I went to a really good conference yesterday at the University of Manchester, 'Objects and Remembering'. There were some exceptional papers, including a very moving keynote by Dr Layla Renshaw. She discussed her work as a forensic archaeologist and anthropologist in the exhumation of mass graves from the Spanish Civil War. It was both fascinating and affecting to learn how those who were alive at the time of the atrocities, as well as the descendent of those who were massacred, consistently constructed their memories of the dead via physical objects. These were not only things that had been physically exhumed along with the bones of the deceased – spectacles, a buckle, pencils, a ring – but also objects raised up from people's memories, things long gone, and visible only to the mind and heart. One individual recalled the corduroy suit one of the victims had worn on the day he was taken to his death, The suit, perhaps memorable as something rather fashionable at the time, was thus the link to the past, an object that somehow uniquely represented a loved one – and perhaps in a sense represented the loss of that one too. Layla’s book on her study of these exhumations is now for me a must read.
To something at the other end of the life-death spectrum, and to a few thoughts triggered by another of the really interesting papers at the conference, one by the first speaker, Dr Emma-Jayne Graham of the Open University, who was looking at Roman votive objects in the form of terracotta babies. Hundreds of these astonishing objects have survived. They are typically life-sized, and all of them are represented as swaddled. Emma-Jayne explained how they were probably given by parents as offerings to gods in recognition of real babies passing into the next stage of human life, of the moment when they could be released from the protection of swaddling – a rite of passage, in other words. I asked her about the faces of these babies, whether they were realistic. She said some were, but others looked like old people, and others like aliens! A fair description of all babies, I thought.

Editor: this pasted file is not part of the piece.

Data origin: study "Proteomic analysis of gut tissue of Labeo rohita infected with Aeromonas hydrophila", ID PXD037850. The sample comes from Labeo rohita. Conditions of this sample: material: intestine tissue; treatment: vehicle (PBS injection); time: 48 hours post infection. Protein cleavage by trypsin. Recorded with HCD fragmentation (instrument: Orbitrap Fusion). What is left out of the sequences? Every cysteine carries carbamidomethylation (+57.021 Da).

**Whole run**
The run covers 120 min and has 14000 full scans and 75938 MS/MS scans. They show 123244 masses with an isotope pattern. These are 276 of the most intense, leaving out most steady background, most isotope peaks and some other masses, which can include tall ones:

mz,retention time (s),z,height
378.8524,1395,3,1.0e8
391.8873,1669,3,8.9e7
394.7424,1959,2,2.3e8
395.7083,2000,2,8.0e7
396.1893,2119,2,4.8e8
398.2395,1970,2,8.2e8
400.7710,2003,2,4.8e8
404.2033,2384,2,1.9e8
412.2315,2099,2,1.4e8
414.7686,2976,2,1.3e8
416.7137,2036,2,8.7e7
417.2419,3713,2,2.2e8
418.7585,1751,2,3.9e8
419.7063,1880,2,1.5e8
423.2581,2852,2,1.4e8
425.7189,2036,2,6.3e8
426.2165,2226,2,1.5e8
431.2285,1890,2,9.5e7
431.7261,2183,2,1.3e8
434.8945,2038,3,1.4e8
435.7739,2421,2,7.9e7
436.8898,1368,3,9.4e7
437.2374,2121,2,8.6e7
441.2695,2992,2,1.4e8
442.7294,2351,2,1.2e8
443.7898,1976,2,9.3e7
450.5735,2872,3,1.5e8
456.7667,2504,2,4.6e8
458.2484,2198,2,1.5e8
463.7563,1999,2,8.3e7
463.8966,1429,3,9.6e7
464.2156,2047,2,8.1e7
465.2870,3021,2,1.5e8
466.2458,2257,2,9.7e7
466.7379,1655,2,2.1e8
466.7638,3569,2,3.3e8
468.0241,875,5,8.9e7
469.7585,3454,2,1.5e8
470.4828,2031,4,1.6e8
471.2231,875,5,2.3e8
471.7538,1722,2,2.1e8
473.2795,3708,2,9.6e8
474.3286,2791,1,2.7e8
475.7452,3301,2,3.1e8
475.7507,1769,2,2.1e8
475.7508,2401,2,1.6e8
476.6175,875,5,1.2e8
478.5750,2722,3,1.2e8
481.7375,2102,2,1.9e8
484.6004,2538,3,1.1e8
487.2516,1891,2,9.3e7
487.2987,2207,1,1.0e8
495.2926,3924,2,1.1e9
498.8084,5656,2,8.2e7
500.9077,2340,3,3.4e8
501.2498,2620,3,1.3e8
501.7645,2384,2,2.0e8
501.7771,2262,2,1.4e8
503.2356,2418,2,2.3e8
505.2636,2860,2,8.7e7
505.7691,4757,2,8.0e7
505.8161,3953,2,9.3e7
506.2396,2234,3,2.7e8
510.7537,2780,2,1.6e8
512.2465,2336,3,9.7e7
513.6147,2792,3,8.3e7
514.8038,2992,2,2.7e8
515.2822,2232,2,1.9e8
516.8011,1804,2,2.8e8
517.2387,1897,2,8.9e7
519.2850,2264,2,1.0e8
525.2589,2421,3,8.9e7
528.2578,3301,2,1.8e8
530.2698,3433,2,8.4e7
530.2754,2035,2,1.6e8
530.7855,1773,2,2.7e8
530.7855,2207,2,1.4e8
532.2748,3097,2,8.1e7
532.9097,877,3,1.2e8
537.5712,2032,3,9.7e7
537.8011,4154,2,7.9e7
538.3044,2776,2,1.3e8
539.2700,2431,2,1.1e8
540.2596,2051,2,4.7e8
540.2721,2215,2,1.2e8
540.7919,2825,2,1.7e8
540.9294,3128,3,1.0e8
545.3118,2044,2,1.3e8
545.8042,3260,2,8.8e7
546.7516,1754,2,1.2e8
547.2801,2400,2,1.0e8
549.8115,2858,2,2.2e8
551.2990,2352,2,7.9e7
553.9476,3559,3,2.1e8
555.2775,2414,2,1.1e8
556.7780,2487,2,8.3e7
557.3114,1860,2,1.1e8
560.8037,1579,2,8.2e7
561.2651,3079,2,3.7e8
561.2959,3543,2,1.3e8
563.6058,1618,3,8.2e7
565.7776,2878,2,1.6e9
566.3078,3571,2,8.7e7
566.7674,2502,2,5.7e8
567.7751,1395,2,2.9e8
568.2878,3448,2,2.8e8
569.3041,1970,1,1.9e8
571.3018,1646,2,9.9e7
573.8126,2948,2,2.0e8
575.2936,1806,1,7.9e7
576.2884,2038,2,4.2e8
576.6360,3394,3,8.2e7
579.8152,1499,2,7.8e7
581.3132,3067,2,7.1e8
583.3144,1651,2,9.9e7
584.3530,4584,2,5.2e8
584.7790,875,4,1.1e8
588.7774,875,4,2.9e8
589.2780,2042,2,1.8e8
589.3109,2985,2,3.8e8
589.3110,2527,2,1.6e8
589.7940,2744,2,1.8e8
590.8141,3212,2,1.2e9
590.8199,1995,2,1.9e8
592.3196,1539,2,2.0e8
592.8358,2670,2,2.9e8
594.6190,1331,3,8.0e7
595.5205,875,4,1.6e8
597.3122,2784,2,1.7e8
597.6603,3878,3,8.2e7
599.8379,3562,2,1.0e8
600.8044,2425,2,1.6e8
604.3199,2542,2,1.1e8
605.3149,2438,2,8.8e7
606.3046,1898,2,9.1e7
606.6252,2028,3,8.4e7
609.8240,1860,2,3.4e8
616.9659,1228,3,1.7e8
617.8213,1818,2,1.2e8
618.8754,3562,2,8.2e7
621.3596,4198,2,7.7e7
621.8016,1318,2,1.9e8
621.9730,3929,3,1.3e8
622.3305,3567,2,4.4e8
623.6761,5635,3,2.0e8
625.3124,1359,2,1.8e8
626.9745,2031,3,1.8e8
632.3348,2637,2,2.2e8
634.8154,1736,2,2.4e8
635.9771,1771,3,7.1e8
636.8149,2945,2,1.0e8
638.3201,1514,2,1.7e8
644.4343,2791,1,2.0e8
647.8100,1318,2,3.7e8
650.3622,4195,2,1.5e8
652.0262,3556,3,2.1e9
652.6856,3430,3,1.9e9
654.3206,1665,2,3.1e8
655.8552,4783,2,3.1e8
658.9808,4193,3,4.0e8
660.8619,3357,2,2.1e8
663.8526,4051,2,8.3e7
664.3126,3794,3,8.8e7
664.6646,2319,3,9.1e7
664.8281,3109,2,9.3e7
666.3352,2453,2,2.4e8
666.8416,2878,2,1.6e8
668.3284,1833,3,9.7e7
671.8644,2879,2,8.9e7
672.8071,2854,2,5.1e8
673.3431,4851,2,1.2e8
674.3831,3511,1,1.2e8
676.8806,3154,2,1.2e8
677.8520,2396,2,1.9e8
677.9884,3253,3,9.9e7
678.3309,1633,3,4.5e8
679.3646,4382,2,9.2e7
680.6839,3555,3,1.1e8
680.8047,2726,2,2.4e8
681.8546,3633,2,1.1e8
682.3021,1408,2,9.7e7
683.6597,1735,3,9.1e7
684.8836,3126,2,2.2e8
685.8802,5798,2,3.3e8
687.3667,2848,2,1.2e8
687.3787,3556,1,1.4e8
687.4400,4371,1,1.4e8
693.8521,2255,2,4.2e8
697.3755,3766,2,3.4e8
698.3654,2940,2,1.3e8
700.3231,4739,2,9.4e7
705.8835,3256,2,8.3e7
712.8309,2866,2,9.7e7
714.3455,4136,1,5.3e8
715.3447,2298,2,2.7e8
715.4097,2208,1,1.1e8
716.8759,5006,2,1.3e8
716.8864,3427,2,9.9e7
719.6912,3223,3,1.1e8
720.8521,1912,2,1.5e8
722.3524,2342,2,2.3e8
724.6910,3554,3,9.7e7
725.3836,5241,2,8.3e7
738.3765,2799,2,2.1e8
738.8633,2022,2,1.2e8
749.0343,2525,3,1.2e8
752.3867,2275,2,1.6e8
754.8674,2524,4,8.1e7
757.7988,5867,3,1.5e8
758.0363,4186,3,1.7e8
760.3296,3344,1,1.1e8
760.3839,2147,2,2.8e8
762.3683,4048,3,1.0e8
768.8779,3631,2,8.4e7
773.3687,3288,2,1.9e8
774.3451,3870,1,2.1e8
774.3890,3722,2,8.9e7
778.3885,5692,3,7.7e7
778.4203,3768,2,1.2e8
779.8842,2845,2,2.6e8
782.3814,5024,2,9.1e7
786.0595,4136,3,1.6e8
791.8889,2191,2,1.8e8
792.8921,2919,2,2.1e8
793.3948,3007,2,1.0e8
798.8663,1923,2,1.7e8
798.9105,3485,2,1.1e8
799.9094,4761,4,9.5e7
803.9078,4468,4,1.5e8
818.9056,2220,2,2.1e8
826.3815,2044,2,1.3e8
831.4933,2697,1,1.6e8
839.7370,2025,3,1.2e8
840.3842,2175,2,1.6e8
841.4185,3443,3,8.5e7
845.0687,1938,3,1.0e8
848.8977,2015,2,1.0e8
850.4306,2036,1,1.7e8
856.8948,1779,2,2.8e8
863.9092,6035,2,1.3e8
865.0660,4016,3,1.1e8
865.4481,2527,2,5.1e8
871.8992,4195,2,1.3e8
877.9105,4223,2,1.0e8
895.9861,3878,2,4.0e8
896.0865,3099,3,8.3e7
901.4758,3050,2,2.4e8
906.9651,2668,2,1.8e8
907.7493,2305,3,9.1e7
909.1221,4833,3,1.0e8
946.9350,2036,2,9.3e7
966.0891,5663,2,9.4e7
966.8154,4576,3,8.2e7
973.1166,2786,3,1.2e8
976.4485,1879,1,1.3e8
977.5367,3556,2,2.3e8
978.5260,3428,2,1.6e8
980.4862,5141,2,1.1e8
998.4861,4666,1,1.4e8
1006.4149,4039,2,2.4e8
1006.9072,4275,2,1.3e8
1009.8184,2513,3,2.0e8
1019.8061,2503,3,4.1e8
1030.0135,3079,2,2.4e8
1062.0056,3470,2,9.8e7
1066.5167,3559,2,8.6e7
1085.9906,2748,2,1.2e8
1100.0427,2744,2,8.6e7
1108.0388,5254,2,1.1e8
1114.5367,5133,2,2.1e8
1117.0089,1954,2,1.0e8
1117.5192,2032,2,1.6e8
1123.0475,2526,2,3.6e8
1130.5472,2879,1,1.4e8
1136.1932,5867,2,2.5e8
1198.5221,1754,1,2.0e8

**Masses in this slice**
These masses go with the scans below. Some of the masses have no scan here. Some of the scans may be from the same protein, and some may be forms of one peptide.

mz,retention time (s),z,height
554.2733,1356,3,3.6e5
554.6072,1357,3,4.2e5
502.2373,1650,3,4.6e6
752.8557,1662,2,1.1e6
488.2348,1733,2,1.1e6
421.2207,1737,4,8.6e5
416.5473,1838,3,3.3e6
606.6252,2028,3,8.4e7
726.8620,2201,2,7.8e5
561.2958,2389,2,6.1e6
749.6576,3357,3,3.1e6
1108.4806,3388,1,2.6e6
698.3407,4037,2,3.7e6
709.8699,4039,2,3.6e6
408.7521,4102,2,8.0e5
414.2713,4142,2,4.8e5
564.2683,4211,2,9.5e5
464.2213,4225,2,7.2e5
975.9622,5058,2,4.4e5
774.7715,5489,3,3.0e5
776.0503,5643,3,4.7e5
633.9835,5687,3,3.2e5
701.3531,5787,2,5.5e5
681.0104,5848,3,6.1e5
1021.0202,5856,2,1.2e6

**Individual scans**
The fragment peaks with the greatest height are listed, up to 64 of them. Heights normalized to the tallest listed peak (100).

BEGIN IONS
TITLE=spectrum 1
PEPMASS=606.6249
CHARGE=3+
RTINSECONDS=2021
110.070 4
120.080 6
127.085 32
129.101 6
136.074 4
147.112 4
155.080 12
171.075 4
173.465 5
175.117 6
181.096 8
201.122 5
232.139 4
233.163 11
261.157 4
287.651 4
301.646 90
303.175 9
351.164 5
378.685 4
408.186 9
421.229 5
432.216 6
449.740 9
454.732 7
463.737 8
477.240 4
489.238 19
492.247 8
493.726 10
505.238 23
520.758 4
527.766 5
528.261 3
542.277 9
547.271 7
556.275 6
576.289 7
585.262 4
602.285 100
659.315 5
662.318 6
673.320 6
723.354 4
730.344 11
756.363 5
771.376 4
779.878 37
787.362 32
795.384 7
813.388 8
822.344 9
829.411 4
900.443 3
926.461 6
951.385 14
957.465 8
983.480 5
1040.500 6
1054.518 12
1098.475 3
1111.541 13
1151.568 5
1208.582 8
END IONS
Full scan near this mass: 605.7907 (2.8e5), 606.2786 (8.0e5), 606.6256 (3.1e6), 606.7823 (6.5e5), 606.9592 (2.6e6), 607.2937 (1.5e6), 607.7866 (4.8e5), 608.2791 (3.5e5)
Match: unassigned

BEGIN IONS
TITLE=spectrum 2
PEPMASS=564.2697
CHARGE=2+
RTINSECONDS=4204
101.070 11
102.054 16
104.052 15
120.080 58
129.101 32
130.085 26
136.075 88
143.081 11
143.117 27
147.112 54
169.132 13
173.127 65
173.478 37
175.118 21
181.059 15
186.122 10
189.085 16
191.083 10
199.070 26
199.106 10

Anyway, inevitably, my medieval brain made an association with Anglo-Saxon depictions of swaddled babies. In the manuscript known as Junius 11 (c. 960-c. 980), there’s a picture of Eve lying in bed holding up a rather static-looking, and rather big, baby (Cain), who then appears to float over towards Adam. (The link to it is HERE, though you need to zoom in to see it properly.)
In another manuscript, the Old English Illustrated Hexateuch (c.1020-c.1040), we have a series of what are called cenningtid or post-birthing scenes: mothers tightly wrapped in their bedclothes looking on at midwives attending to their babies.
(You can see the cenningtid of Hagar on folio 28r; of Lot's daughters on folio 34r; of Sarah, folio 35r; and of Tamar, folio 57r HERE. The images are copyrighted so I can only provide you a link to them. Unfortunately the slightly clunky British Library manuscript viewer does not allow me to give a direct link to each one, only to the first folio of the manuscript, but you can easily navigate to the relevant folios via the drop-down box on the right of the screen. Again, you will need to zoom in for clarity.)
I remember the first time I came across one of these images, in my early days as a PhD student. For a moment, I had thought the child was inside a cauldron! A baby being boiled in a cooking pot! Horrible Anglo-Saxons! Then, of course, I (fairly) swiftly reigned in my wayward imagination and realised it was a biblical birth scene. As you can see, the babies are again depicted scarily big – no nod to realism here.
One other thing of interest for me is the fact that the midwives in these scenes are always shown with uncovered heads, as opposed to the mothers who are shown formally with typical head-coverings. I find this detail rather touching in an odd sort of way: as if we’re being invited into the more private side of begetting offspring. And if you find this hint of intimacy curious, then you will want to know that the only other instances in this manuscript where women are shown with uncovered heads are in scenes depicting sex. But that’s for another time.